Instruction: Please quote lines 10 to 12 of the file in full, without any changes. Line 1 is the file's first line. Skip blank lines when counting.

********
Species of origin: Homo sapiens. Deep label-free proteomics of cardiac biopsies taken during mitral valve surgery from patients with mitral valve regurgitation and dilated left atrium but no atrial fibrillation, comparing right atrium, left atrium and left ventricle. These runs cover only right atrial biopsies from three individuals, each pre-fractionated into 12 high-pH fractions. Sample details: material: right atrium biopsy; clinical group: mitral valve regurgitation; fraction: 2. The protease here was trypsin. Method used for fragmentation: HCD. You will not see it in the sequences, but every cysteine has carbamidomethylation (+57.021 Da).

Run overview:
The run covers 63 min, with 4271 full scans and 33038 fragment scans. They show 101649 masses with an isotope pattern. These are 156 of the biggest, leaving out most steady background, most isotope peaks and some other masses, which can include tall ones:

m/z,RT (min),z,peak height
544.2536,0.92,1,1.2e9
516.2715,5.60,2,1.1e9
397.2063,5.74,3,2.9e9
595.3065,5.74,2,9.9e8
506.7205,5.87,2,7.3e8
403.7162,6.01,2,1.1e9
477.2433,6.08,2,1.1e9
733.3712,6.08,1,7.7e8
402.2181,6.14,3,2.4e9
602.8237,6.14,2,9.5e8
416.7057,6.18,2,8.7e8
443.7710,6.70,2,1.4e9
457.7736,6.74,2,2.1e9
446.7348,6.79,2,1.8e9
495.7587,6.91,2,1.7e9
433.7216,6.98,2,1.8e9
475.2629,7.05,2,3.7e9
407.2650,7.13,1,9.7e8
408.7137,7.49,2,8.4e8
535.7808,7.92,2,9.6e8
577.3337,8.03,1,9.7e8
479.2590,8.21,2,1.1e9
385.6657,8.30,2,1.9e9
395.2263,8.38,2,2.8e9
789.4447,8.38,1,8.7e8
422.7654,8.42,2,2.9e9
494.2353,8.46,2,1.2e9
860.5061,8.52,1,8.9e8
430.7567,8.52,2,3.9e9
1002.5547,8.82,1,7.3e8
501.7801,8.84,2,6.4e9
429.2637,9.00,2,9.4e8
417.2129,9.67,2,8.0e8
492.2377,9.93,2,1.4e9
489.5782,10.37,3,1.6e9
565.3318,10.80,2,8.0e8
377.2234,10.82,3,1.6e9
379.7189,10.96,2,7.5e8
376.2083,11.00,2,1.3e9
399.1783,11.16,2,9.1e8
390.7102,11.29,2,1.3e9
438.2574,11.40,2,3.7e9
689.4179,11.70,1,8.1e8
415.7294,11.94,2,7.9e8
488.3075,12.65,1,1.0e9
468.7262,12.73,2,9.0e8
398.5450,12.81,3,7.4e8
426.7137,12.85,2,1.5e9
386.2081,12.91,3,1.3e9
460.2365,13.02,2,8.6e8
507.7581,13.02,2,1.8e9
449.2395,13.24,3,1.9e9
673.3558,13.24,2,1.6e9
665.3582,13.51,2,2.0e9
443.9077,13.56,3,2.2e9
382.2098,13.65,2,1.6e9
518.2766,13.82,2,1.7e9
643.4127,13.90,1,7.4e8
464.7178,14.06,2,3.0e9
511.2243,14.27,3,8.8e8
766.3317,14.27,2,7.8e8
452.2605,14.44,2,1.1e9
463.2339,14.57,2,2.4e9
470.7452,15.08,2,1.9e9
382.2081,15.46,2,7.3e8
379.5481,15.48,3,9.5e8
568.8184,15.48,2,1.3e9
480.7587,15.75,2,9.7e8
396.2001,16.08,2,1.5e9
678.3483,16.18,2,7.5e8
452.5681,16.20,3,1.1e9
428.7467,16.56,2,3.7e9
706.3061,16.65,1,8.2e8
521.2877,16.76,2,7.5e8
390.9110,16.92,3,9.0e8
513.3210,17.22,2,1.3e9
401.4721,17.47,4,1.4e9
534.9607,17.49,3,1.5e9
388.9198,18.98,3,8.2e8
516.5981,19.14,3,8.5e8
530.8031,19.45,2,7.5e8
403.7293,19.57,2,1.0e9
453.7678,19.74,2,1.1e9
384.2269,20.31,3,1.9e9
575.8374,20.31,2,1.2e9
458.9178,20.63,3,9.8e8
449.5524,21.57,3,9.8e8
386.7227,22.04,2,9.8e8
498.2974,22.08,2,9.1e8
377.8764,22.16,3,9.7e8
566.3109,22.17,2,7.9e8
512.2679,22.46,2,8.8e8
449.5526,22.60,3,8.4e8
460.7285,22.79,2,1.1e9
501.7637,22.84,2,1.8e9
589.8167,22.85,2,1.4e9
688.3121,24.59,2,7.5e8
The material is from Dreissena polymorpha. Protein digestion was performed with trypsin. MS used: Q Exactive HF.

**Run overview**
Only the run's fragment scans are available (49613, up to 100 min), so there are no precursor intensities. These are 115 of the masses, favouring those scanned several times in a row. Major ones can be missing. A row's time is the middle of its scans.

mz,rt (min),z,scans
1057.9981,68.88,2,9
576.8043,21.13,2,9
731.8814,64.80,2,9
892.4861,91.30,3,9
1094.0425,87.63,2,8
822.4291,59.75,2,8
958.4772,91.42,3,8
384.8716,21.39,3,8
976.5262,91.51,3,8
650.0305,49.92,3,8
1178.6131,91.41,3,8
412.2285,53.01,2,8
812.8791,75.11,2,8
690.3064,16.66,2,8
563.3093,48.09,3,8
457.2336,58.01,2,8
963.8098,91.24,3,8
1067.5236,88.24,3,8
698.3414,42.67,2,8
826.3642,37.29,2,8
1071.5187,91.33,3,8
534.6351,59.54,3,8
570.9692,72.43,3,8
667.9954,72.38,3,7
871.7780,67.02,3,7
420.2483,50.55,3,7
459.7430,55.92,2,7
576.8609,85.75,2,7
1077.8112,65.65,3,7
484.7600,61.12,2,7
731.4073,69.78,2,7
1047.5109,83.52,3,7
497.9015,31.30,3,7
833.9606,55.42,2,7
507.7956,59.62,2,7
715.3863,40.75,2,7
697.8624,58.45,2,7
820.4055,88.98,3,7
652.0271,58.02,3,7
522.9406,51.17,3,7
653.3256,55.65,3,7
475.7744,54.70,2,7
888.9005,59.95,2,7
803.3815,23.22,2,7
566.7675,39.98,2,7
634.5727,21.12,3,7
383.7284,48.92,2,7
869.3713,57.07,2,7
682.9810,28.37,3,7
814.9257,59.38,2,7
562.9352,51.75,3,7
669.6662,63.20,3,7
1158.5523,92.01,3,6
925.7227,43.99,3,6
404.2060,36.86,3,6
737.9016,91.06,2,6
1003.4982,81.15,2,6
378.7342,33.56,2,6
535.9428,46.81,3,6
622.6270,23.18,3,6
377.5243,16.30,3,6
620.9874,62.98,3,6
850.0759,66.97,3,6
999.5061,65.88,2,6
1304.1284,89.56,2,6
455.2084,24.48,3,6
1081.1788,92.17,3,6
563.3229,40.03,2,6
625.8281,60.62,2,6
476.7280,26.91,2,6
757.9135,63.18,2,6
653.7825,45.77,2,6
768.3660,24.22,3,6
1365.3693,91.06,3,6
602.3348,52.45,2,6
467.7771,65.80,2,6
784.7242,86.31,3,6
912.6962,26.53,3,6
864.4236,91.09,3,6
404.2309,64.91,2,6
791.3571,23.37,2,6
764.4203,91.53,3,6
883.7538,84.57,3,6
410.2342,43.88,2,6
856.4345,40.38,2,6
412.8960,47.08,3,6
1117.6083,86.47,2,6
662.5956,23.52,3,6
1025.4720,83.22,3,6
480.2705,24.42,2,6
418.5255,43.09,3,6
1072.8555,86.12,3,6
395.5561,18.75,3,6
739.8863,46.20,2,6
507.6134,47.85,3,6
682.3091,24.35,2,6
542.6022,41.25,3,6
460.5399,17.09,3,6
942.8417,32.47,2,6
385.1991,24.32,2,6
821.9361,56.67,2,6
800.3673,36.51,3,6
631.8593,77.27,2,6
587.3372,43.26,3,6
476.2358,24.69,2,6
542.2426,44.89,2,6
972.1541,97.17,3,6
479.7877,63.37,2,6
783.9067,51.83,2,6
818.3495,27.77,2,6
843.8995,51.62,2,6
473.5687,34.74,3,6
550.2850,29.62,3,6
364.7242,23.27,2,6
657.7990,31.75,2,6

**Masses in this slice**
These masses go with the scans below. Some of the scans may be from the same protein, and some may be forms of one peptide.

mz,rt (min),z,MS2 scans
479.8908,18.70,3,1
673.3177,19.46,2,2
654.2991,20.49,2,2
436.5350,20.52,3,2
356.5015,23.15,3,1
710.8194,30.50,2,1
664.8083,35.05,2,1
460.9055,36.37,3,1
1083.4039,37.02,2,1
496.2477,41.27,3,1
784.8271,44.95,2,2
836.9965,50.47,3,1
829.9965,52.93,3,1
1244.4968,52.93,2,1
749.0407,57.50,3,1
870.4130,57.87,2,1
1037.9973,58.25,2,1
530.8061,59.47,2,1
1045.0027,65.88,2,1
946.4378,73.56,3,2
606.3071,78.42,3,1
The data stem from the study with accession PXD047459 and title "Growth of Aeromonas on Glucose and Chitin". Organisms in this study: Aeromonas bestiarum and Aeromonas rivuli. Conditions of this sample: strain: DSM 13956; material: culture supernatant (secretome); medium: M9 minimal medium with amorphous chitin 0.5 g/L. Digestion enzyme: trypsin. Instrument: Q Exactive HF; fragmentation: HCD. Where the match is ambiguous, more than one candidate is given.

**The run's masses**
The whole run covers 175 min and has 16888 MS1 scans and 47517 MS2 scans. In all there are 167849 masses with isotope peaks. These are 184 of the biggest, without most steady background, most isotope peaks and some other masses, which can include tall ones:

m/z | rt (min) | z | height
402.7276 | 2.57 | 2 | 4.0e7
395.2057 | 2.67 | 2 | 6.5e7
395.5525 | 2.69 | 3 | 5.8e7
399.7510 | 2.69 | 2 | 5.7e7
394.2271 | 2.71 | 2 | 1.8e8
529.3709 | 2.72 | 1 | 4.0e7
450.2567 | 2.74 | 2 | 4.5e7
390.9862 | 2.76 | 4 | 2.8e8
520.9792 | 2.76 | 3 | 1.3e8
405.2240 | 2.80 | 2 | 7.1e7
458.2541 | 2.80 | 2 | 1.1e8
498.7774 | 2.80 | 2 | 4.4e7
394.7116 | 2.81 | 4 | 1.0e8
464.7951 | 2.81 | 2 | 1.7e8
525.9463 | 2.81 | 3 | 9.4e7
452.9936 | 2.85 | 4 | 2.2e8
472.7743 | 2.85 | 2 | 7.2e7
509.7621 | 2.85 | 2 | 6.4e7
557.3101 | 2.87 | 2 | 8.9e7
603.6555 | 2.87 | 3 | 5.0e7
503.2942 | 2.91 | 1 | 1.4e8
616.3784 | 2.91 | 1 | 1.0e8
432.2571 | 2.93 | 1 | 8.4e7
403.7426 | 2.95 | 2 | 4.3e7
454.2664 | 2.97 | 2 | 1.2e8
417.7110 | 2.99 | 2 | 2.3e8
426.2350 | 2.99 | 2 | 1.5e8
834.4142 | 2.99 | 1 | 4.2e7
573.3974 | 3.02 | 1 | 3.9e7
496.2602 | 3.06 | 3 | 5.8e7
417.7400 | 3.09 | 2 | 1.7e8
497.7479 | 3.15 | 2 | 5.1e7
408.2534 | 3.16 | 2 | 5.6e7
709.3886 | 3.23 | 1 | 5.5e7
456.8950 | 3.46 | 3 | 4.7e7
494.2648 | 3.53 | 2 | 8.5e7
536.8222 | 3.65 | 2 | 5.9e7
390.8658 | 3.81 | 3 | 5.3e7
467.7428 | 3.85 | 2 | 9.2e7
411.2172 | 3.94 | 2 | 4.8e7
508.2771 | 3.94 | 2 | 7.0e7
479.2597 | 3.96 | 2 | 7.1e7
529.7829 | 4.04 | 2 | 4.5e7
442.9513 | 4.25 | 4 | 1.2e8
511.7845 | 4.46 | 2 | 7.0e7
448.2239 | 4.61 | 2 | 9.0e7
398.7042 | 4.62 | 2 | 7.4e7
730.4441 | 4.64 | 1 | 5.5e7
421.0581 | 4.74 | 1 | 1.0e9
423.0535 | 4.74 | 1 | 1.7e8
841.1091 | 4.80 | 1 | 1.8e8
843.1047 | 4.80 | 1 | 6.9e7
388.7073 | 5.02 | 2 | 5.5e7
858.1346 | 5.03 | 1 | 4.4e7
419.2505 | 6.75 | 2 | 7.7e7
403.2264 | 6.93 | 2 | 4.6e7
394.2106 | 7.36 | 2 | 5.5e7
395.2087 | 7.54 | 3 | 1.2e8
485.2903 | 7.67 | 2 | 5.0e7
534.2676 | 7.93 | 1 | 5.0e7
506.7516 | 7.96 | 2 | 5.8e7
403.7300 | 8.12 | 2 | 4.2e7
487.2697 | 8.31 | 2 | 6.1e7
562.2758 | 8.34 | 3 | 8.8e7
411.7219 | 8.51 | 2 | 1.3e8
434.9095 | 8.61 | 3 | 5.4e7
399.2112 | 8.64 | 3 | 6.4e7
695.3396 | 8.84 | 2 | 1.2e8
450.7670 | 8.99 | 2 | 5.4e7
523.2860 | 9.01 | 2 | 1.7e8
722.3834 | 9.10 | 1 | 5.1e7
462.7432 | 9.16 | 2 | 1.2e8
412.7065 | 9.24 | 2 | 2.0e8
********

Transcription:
403.7162,6.01,2,1.1e9
477.2433,6.08,2,1.1e9
733.3712,6.08,1,7.7e8